HAJI MOHAMED DAWJEE: This is important: Long-Covid is real
I realise that week after week I keep writing about the same thing. But the reason for that is because as someone who contributes to the news and has that privilege, I need to bring attention to what is now being ‘substitutionally’ called Acute-Covid by several medical journals and other research papers.
There is simply not enough information about this in the South African media. Bar one or two simplified articles, and a podcast we did earlier this year for Don’t Shoot the Messenger, no one in South Africa seems to be nearly as informed as they should be about the progression and sustaining symptoms of this illness which are varied, unpredictable and could have long-term consequences.
It’s one thing for the public to be uninformed, not all of us are doctors and not all of us are living with this, trying to manage it and get on with our lives. But there are people out there, South African people, who have this “disorder”, if I can call it that, who are simply not getting the coverage on Long-Covid that we want and need from media platforms who are responsible for reporting research and updates, however small those studies may be.
More so, there seems to be a lack of education amongst our very own medical society. We’re being shifted from specialist to specialist and treated like lab rats because GPs aren’t reading and aren’t informed and what’s more, neither are specialists.
It is not the first time that I have mentioned to a doctor that I am suffering from a debilitating limp that has now lasted three weeks, that I often have dyslexia, severe brain fog, sometimes a stutter and a really, really hard time getting work done because it takes so very, very long for my brain to function.
These are scary neurological symptoms to take care of – which doctors often explain away as being caused by stress and anxiety or depression. I have been a chronic sufferer of all the above psychological diagnoses all my life and never, ever have I felt so mentally debilitated.
And then, of course, there are the physical symptoms. Which as I mentioned before, crop up whenever and where ever they see fit. I am not the only one who has suffered falling over my own feet for absolutely no reason, suffering a temporary blindness at times, having pains in the bones of my hands which come and go and now, the limp.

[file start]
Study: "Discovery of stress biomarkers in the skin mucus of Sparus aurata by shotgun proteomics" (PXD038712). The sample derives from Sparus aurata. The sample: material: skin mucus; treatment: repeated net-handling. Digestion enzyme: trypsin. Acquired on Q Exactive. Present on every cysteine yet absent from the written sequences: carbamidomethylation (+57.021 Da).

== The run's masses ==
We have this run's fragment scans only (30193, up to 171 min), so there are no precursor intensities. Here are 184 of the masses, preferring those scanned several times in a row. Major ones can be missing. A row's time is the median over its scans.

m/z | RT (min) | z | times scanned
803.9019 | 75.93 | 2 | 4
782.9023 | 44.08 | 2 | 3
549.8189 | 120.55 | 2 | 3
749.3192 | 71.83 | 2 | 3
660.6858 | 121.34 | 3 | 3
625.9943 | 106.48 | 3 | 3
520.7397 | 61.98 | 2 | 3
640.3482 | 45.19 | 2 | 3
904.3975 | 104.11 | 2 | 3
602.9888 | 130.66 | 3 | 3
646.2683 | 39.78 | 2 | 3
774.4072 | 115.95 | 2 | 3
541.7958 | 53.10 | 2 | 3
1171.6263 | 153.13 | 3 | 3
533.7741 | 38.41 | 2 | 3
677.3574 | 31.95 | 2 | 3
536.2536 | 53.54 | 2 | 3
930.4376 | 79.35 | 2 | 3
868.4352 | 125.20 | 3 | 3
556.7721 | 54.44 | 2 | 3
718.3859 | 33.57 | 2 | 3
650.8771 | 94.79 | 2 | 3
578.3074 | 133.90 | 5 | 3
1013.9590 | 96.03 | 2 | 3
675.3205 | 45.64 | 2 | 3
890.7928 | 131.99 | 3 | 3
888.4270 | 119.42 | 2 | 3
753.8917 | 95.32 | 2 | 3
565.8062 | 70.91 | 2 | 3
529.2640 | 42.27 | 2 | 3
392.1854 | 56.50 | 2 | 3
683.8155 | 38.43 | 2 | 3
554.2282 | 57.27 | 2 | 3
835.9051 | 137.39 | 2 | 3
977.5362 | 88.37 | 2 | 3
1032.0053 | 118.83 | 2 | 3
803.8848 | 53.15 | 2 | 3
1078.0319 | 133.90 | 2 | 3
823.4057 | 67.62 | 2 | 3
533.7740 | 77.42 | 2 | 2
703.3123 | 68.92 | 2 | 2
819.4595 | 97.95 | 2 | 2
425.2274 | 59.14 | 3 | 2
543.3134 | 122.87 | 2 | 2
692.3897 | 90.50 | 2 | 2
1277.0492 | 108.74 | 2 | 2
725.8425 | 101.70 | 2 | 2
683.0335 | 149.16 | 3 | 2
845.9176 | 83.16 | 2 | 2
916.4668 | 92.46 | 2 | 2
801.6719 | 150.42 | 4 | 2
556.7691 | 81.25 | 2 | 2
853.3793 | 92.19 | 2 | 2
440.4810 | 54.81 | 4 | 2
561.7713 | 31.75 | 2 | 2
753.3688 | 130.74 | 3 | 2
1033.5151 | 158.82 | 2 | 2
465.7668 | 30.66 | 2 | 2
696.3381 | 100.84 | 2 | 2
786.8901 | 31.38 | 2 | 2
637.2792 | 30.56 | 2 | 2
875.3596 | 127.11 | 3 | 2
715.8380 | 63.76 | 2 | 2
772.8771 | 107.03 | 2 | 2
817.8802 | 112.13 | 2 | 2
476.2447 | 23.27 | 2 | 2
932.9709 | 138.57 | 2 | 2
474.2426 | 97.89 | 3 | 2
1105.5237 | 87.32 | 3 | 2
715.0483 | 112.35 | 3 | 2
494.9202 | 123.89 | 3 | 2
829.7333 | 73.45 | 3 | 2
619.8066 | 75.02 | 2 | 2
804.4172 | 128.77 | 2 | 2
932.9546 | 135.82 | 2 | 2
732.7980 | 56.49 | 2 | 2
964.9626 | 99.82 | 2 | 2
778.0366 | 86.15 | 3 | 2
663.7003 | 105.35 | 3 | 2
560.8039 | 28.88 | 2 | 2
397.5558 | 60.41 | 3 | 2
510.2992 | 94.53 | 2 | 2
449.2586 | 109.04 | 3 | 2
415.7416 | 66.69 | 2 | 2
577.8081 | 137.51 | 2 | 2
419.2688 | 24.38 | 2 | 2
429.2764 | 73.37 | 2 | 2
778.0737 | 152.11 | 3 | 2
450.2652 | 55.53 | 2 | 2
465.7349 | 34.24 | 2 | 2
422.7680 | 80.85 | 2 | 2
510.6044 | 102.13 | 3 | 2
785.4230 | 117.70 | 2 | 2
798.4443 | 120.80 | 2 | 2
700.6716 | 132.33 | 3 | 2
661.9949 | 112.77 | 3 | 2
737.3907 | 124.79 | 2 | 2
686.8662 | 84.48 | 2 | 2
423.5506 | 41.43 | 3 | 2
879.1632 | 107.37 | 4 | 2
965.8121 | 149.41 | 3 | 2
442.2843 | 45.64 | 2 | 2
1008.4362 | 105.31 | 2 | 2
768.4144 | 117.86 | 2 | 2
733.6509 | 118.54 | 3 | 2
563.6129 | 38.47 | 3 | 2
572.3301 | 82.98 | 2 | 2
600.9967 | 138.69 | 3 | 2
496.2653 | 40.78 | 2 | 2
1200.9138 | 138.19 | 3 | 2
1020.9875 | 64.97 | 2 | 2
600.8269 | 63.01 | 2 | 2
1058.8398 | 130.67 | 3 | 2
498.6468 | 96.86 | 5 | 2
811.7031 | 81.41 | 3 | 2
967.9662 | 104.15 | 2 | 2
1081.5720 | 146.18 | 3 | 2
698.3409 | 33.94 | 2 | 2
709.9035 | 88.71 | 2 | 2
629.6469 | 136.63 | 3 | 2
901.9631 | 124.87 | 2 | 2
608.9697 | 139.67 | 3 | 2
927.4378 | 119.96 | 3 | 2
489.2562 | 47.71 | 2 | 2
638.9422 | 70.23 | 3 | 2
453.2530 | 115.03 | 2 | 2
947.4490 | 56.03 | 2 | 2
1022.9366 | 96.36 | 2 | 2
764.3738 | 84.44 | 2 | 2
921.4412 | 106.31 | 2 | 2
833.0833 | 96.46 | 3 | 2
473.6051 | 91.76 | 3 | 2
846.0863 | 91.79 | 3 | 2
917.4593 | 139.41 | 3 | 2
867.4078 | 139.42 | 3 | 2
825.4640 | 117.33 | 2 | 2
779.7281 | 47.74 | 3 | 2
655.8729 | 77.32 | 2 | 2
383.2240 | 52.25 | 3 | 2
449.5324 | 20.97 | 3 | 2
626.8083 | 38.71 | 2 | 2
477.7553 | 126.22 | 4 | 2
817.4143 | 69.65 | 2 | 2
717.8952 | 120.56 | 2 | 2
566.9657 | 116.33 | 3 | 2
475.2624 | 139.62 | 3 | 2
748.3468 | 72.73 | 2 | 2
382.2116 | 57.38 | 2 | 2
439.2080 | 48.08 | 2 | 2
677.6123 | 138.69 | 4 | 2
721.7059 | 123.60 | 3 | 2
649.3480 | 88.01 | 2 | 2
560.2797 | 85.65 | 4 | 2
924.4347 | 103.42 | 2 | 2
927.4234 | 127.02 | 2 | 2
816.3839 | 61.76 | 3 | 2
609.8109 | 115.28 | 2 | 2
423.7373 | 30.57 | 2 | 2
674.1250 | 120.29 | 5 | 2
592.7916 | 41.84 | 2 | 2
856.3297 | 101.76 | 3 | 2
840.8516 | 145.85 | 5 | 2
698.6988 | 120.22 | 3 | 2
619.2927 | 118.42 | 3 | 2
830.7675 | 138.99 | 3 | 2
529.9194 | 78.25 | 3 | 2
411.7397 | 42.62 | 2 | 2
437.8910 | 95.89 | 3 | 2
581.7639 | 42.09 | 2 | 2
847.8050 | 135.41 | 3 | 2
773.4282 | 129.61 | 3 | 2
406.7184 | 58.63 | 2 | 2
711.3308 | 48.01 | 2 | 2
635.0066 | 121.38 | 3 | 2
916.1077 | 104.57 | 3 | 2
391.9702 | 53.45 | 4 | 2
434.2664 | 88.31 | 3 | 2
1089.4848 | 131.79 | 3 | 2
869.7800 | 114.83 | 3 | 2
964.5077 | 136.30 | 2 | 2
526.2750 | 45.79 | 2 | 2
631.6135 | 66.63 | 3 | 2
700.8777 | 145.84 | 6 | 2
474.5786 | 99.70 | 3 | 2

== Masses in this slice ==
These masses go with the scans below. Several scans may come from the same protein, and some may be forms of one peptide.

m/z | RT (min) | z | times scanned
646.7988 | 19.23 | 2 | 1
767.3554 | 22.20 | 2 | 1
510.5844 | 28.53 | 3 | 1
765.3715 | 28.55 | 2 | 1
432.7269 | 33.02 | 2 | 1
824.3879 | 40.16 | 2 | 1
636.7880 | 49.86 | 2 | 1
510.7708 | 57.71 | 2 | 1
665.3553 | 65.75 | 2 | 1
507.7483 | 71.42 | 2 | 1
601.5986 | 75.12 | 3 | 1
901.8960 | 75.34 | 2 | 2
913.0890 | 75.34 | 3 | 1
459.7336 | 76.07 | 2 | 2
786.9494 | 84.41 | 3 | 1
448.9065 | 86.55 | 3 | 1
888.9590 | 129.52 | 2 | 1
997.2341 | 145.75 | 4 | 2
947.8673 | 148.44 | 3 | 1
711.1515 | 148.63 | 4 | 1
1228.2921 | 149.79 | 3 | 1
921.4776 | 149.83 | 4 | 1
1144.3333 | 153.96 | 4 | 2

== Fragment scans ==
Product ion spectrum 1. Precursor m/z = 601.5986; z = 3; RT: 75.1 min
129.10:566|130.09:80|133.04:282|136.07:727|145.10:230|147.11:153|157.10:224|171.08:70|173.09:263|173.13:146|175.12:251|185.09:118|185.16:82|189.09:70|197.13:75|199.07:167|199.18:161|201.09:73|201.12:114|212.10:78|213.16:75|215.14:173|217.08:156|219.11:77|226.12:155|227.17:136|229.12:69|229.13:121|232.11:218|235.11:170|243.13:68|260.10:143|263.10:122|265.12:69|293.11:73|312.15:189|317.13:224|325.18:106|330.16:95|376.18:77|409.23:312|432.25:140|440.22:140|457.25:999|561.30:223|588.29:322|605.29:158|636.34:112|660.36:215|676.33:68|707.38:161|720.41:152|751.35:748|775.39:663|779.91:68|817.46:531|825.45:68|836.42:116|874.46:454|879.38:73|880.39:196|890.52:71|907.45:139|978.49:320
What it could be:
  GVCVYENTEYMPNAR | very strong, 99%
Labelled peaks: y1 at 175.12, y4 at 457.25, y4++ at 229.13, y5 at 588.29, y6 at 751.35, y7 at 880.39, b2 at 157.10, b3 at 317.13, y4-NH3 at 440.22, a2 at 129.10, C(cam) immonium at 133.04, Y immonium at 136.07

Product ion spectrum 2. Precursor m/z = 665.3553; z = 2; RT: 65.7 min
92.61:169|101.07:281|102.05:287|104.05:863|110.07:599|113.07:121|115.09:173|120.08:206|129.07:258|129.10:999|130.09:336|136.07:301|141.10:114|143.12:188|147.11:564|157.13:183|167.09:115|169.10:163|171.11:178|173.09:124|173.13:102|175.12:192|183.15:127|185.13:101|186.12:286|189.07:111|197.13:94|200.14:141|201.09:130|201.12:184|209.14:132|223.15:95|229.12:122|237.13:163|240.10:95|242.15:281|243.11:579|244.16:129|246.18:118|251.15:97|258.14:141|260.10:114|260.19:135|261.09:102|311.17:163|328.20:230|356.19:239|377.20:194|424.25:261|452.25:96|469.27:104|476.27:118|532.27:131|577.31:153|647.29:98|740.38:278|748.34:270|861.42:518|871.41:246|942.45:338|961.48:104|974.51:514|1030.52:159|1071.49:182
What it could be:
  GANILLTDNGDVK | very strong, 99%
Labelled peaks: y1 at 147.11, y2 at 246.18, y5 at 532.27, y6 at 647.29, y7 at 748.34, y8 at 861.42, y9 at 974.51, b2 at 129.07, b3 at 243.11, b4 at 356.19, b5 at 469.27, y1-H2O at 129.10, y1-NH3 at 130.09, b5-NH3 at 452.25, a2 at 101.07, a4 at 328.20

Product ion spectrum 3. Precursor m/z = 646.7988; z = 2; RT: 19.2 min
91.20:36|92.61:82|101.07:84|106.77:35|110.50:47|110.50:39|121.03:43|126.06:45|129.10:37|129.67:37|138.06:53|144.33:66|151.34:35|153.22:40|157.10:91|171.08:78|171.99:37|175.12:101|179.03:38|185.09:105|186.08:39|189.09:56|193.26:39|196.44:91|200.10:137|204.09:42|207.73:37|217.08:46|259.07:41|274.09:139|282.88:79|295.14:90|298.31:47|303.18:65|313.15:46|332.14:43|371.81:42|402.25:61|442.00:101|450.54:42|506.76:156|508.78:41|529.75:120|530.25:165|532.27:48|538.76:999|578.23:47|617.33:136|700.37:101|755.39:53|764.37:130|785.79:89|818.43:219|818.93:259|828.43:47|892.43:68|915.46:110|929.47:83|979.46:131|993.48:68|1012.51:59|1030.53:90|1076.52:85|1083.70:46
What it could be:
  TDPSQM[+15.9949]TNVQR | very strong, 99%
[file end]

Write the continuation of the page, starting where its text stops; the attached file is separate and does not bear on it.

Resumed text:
I could not go to the same doctor for both my hands and feet, apparently specialists in Cape Town only focus on one area at a time, and because it’s so expensive, I gave my foot preference because it has been the most consistent of all.
I have done no exercise in over 30 weeks. I have had Long-Covid for almost 23 of those weeks. I did not have a physical injury. The severe pain in the bones of my right foot manifested seemingly out of nowhere and I feel completely mad when I try to explain this to people mostly because of the ignorance that surrounds Long-Covid and also because it makes me feel completely mad. I was even told at one stage that maybe all of this is psychosomatic.
I have never had such a problem. In fact, I am an illness denialist in many cases. So, when I tried to explain this to the foot specialist, for some reason he couldn’t pick up the inflammation just by looking at it, so he requested I get an X-ray and an MRI. For those of you who don’t know, an MRI costs approximately R7,000 per body part. So, for example, if I also wanted to get neurological answers to my brain, which I feel is more important than getting an MRI on my foot, it would cost R14,000 – approximately. This is not an in-patient service, so a hospital plan won’t do.
I opted for the X-ray. It must be severely highlighted that after giving the doctor a history of my bone-specific symptoms, and trying to explain Long-Covid, he had absolutely no idea what I was talking about. Never heard of it before. Not once. Not a single time.
Is it because he only reads South African news where there is no information – there is much more on this on international websites – or does he just not read medical journals? Who can say? I could not contain my frustration, so I just said: Obviously you don’t know, you’re not the first doctor.
The X-ray revealed something he couldn’t quite make out, a stress fracture – which would require me actually hurting my foot from a fall or a physical exercise – moot! I didn’t. So how could I have a stress fracture? No answer. Or he said, just some inflammation between the bones. I did get confirmation that it wasn’t arthritis, which was good news because there have been several cases where Lo-Co patients have developed this.
We settled on inflammation because I helped myself to my own diagnosis and a cortisone shot which luckily, he explained has a leach effect, so may help my hands as well, R2000 saved – well done Haji. When he tried to pierce the area between the bones of my foot, the inflammation was so tight and what I can only assume as quite serious, he couldn’t get the needle through.
I’ve got to wait 72 hours for this stuff to kick in, at which point my limping is supposed to stop completely for at least six weeks. If the pain doesn’t subside, or the limping comes back, then I have to visit him again – or rather as he recommended, because the symptoms seem to attack a variety of my body parts, a GP who would be able to do an overall assessment. Tried it, no luck.
But perhaps in six weeks, the medical professionals of the country will have decided to get more educated. Or we’ll get some sort of address or confirmation from the Health Department about something which is very, very real.
And if my pieces are the only ones being written about it, irritating as it may seem, they are necessary!
Is anyone listening?
Haji Mohamed Dawjee is a South African columnist, disruptor of the peace and the author of 'Sorry, Not Sorry: Experiences of a brown woman in a white South Africa'. Follow her on Twitter.